In an industry that prides itself on use of evidence for desirable clinical outcomes I am struck by emotional commentary void of evidence that impedes meaningful engagement in systems level improvement. System level improvement endeavors are akin to care for the whole person and human physiology. There is a complexity to embrace. There is evidence to use. There are desirable and measurable outcomes. In healthcare, if we can help clinicians experience the analogy of system improvement activity as being the same as the clinical method, then we are well on our way in collaboration.
What are some common mistakes you see people making when trying to innovate?
The ultimate mistake is seeking the perfect solution before acting. With goal clarity and risk awareness, set the parameters for tests of change that can start movement in a desirable direction. In high stakes situations, testing scenarios through table top or simulation environments can mitigate the risk and further explore the depths of where you want to go. Embrace all outcomes as valuable learning. In safe ways – try and try again.
Embrace all outcomes as valuable learning. In safe ways – try and try again.
In competitive environments, thinking that successful innovation is an individual sport. How systems reward and recognize contributions may drive individual rather than collaborative effort. Individuals need to experience that they not only add value but that they are valued as individuals. If I need to personally experience appreciation for my contribution, the system needs to be able to not only recognize me but my effort with others to deliver magic. Be sure to involve all with a stake in the innovation. Actively seek ideas, input and effort – build the coalition for change.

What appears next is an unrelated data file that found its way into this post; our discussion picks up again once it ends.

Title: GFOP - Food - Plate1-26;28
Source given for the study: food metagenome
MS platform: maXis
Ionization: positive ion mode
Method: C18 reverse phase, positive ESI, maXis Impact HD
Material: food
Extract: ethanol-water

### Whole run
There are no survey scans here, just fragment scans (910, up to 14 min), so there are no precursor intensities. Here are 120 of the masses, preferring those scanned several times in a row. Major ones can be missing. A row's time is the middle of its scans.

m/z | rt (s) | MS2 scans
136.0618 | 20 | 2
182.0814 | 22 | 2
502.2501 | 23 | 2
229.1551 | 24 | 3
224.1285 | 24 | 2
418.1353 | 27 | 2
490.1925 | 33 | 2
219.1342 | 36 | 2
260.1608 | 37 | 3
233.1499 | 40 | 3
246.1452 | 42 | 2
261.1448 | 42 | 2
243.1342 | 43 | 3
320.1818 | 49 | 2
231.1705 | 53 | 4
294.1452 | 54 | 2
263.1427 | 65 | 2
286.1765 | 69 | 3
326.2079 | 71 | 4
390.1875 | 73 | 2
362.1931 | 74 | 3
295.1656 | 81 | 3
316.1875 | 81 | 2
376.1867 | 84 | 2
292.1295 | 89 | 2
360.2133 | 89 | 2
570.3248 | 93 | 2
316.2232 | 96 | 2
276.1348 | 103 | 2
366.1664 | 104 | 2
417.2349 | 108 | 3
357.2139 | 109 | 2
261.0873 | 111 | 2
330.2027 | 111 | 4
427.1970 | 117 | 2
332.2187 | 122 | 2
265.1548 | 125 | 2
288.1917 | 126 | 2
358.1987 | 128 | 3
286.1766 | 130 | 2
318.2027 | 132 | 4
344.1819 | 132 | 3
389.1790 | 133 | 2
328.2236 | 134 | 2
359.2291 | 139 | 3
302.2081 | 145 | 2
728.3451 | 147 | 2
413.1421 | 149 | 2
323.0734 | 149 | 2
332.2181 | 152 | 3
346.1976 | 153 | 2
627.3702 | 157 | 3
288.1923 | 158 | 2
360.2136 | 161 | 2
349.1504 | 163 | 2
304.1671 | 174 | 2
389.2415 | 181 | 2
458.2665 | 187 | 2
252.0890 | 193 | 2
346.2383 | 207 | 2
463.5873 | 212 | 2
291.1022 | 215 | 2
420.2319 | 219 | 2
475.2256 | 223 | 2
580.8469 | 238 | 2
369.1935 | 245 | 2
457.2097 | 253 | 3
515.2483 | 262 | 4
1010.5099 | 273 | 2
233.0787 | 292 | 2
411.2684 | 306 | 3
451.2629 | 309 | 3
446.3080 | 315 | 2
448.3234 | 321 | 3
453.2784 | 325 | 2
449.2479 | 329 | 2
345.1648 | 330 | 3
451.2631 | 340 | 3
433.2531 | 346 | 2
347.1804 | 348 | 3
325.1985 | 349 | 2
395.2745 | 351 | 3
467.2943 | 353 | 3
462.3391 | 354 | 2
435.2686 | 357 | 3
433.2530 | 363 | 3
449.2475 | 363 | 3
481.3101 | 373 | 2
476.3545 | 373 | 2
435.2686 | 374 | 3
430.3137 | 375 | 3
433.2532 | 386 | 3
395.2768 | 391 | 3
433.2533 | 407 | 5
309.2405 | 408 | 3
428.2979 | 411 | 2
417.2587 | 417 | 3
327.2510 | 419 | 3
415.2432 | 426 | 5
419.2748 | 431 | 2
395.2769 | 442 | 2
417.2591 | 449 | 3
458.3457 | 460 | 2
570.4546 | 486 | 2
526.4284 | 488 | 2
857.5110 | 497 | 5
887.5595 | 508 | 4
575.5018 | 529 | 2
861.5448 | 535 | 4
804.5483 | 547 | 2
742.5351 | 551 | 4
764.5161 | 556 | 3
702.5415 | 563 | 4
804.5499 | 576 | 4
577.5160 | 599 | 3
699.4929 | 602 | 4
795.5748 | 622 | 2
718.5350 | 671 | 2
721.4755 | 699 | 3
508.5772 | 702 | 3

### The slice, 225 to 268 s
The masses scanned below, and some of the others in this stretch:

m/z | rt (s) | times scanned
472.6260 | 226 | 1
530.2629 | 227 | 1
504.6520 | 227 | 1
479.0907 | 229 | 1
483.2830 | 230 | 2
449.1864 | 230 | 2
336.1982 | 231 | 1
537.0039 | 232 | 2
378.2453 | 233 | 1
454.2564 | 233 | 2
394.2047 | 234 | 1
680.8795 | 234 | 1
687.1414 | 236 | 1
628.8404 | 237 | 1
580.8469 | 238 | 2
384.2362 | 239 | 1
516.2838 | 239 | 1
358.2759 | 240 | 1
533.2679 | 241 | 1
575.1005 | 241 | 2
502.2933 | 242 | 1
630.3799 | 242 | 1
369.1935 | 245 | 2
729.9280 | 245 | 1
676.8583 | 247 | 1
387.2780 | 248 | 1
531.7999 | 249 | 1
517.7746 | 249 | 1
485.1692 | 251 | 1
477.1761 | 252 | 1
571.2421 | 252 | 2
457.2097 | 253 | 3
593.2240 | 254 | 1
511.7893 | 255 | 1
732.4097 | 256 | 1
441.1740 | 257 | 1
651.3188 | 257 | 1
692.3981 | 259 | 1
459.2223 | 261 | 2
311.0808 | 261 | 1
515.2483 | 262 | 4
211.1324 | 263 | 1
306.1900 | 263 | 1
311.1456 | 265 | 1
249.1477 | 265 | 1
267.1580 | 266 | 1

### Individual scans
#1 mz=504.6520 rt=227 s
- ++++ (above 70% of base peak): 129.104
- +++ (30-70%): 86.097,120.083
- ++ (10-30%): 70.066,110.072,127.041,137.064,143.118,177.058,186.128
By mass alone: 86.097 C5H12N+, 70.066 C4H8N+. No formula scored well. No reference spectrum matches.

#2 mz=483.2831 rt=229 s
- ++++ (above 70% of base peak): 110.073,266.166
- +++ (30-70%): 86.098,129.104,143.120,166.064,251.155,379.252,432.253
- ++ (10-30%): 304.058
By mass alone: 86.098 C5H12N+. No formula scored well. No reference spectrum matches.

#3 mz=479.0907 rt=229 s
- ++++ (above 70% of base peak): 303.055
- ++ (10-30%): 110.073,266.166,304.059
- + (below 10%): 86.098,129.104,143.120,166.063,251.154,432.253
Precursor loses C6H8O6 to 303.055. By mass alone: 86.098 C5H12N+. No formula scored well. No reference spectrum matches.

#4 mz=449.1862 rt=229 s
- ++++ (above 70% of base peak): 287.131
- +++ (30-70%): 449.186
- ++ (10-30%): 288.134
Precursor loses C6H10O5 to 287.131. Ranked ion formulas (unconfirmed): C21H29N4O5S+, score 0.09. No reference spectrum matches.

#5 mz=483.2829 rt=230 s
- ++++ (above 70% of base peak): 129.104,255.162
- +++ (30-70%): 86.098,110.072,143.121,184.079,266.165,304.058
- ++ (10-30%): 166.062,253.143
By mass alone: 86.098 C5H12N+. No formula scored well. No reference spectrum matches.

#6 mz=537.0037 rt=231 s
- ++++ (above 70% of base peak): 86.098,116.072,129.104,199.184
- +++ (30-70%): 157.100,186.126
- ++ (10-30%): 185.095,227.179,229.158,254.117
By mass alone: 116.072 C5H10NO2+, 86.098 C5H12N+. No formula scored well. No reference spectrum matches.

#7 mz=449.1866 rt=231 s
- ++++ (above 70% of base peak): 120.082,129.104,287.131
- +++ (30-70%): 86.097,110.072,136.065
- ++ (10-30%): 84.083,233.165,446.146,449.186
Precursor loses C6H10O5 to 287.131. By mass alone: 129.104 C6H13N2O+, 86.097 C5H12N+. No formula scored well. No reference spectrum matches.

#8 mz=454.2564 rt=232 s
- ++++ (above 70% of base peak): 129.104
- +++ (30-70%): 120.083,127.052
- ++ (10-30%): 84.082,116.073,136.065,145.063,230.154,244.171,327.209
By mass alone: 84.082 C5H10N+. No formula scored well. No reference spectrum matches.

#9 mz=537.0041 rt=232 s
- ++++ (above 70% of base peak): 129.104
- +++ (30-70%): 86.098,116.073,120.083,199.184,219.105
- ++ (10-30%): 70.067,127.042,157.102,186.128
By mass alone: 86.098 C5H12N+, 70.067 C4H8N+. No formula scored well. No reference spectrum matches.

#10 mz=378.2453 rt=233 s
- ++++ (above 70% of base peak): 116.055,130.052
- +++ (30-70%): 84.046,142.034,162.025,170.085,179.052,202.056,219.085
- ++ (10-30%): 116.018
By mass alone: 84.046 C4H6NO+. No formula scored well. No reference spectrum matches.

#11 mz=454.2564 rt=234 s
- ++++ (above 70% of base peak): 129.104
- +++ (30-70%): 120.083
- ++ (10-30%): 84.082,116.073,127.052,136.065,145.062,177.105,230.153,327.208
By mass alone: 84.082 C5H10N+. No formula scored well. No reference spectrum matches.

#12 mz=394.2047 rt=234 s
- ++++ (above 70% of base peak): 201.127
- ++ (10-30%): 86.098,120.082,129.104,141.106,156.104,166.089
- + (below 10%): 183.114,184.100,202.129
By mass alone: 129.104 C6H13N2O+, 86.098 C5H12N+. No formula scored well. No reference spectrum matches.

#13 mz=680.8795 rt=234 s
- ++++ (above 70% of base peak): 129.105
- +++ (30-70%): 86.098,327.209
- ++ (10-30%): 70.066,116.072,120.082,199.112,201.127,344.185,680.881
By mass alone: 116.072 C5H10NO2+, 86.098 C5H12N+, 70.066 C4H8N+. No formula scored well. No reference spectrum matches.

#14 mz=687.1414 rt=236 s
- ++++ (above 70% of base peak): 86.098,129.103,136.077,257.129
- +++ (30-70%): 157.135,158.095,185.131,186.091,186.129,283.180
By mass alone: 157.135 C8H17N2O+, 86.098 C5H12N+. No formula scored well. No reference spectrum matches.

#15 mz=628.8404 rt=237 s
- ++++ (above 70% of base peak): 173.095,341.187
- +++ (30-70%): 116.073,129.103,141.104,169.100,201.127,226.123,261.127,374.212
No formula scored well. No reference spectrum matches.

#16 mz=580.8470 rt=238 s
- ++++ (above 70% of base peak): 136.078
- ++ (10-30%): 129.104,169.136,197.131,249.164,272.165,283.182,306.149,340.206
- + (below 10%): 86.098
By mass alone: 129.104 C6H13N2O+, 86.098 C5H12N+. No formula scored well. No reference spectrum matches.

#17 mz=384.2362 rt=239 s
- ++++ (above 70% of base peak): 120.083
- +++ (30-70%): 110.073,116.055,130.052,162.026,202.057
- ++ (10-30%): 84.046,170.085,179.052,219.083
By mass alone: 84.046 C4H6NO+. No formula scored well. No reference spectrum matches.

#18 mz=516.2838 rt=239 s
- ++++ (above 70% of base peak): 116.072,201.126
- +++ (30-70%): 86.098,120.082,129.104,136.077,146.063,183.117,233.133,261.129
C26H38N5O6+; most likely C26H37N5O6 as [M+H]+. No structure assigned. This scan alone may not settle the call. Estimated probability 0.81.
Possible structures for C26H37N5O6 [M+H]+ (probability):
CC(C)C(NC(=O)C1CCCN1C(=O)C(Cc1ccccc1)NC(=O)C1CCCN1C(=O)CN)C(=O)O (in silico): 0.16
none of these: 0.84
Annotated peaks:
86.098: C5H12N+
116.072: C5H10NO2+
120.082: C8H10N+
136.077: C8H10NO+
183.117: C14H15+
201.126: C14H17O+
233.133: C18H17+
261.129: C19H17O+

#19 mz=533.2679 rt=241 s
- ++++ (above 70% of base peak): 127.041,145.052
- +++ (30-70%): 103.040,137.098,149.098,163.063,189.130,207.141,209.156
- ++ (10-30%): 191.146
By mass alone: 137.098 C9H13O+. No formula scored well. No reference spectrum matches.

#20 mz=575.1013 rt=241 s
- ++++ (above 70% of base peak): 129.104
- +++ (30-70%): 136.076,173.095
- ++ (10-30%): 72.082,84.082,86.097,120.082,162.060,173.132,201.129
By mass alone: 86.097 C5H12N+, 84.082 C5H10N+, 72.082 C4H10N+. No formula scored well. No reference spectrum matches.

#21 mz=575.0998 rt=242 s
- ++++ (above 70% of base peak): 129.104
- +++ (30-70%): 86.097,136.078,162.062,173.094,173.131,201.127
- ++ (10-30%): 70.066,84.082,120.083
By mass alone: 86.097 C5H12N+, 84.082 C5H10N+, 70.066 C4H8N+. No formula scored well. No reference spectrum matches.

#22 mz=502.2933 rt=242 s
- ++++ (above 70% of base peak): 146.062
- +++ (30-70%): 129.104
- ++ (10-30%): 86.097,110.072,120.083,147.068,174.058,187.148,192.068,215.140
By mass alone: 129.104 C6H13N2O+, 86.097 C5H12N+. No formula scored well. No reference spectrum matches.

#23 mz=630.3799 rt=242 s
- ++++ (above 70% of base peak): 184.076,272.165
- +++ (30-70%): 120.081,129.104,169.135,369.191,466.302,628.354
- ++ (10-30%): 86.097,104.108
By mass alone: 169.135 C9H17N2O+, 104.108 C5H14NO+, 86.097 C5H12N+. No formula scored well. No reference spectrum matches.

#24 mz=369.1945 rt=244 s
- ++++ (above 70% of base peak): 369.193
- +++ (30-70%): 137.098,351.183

Seeking the magic elixir which most often seems to express itself as engaging the external expert to tell us what to do. The magic elixir for innovation is drawing upon the strengths of your own community, context and competence.
Is there anyone that has significantly influenced you over the years?
There are many, but I will name three:
- Dr. D. Wallace Ingram for modeling curiosity, perspective and care for the whole person.
- Dr. Peter J. Roberts for mentoring leadership, complex system management and care for whole communities.
- Dr. Henry J Schultz for creating opportunities to grow in medical leadership, lifelong learning and complex adaptive change.
What’s something exciting that you recently worked on?
Over the past nine years, creating and implementing a complex change adaptive collaborative platform in Canada’s largest publicly funded health care system. This platform fundamentally invests in people to enhance three domains of core competence: person-centeredness, collaborative team function, quality management. The impact is primarily in domains of experience, access and flow and ongoing improvement activities. The original prototype community became a generative care community and continue to lead in using mature quality management methods to continue to improve overall experience for all. This effort has just transitioned from project to operations and should adapt nicely to a variety of clinical settings and care communities across the whole health continuum.
What would people be surprised to learn about you?
I have a passion for nature and all living things. I am most content when I am in a quiet space outdoors with my terriers. I am taking a break from work and actively thinking about what comes next. Stay tuned!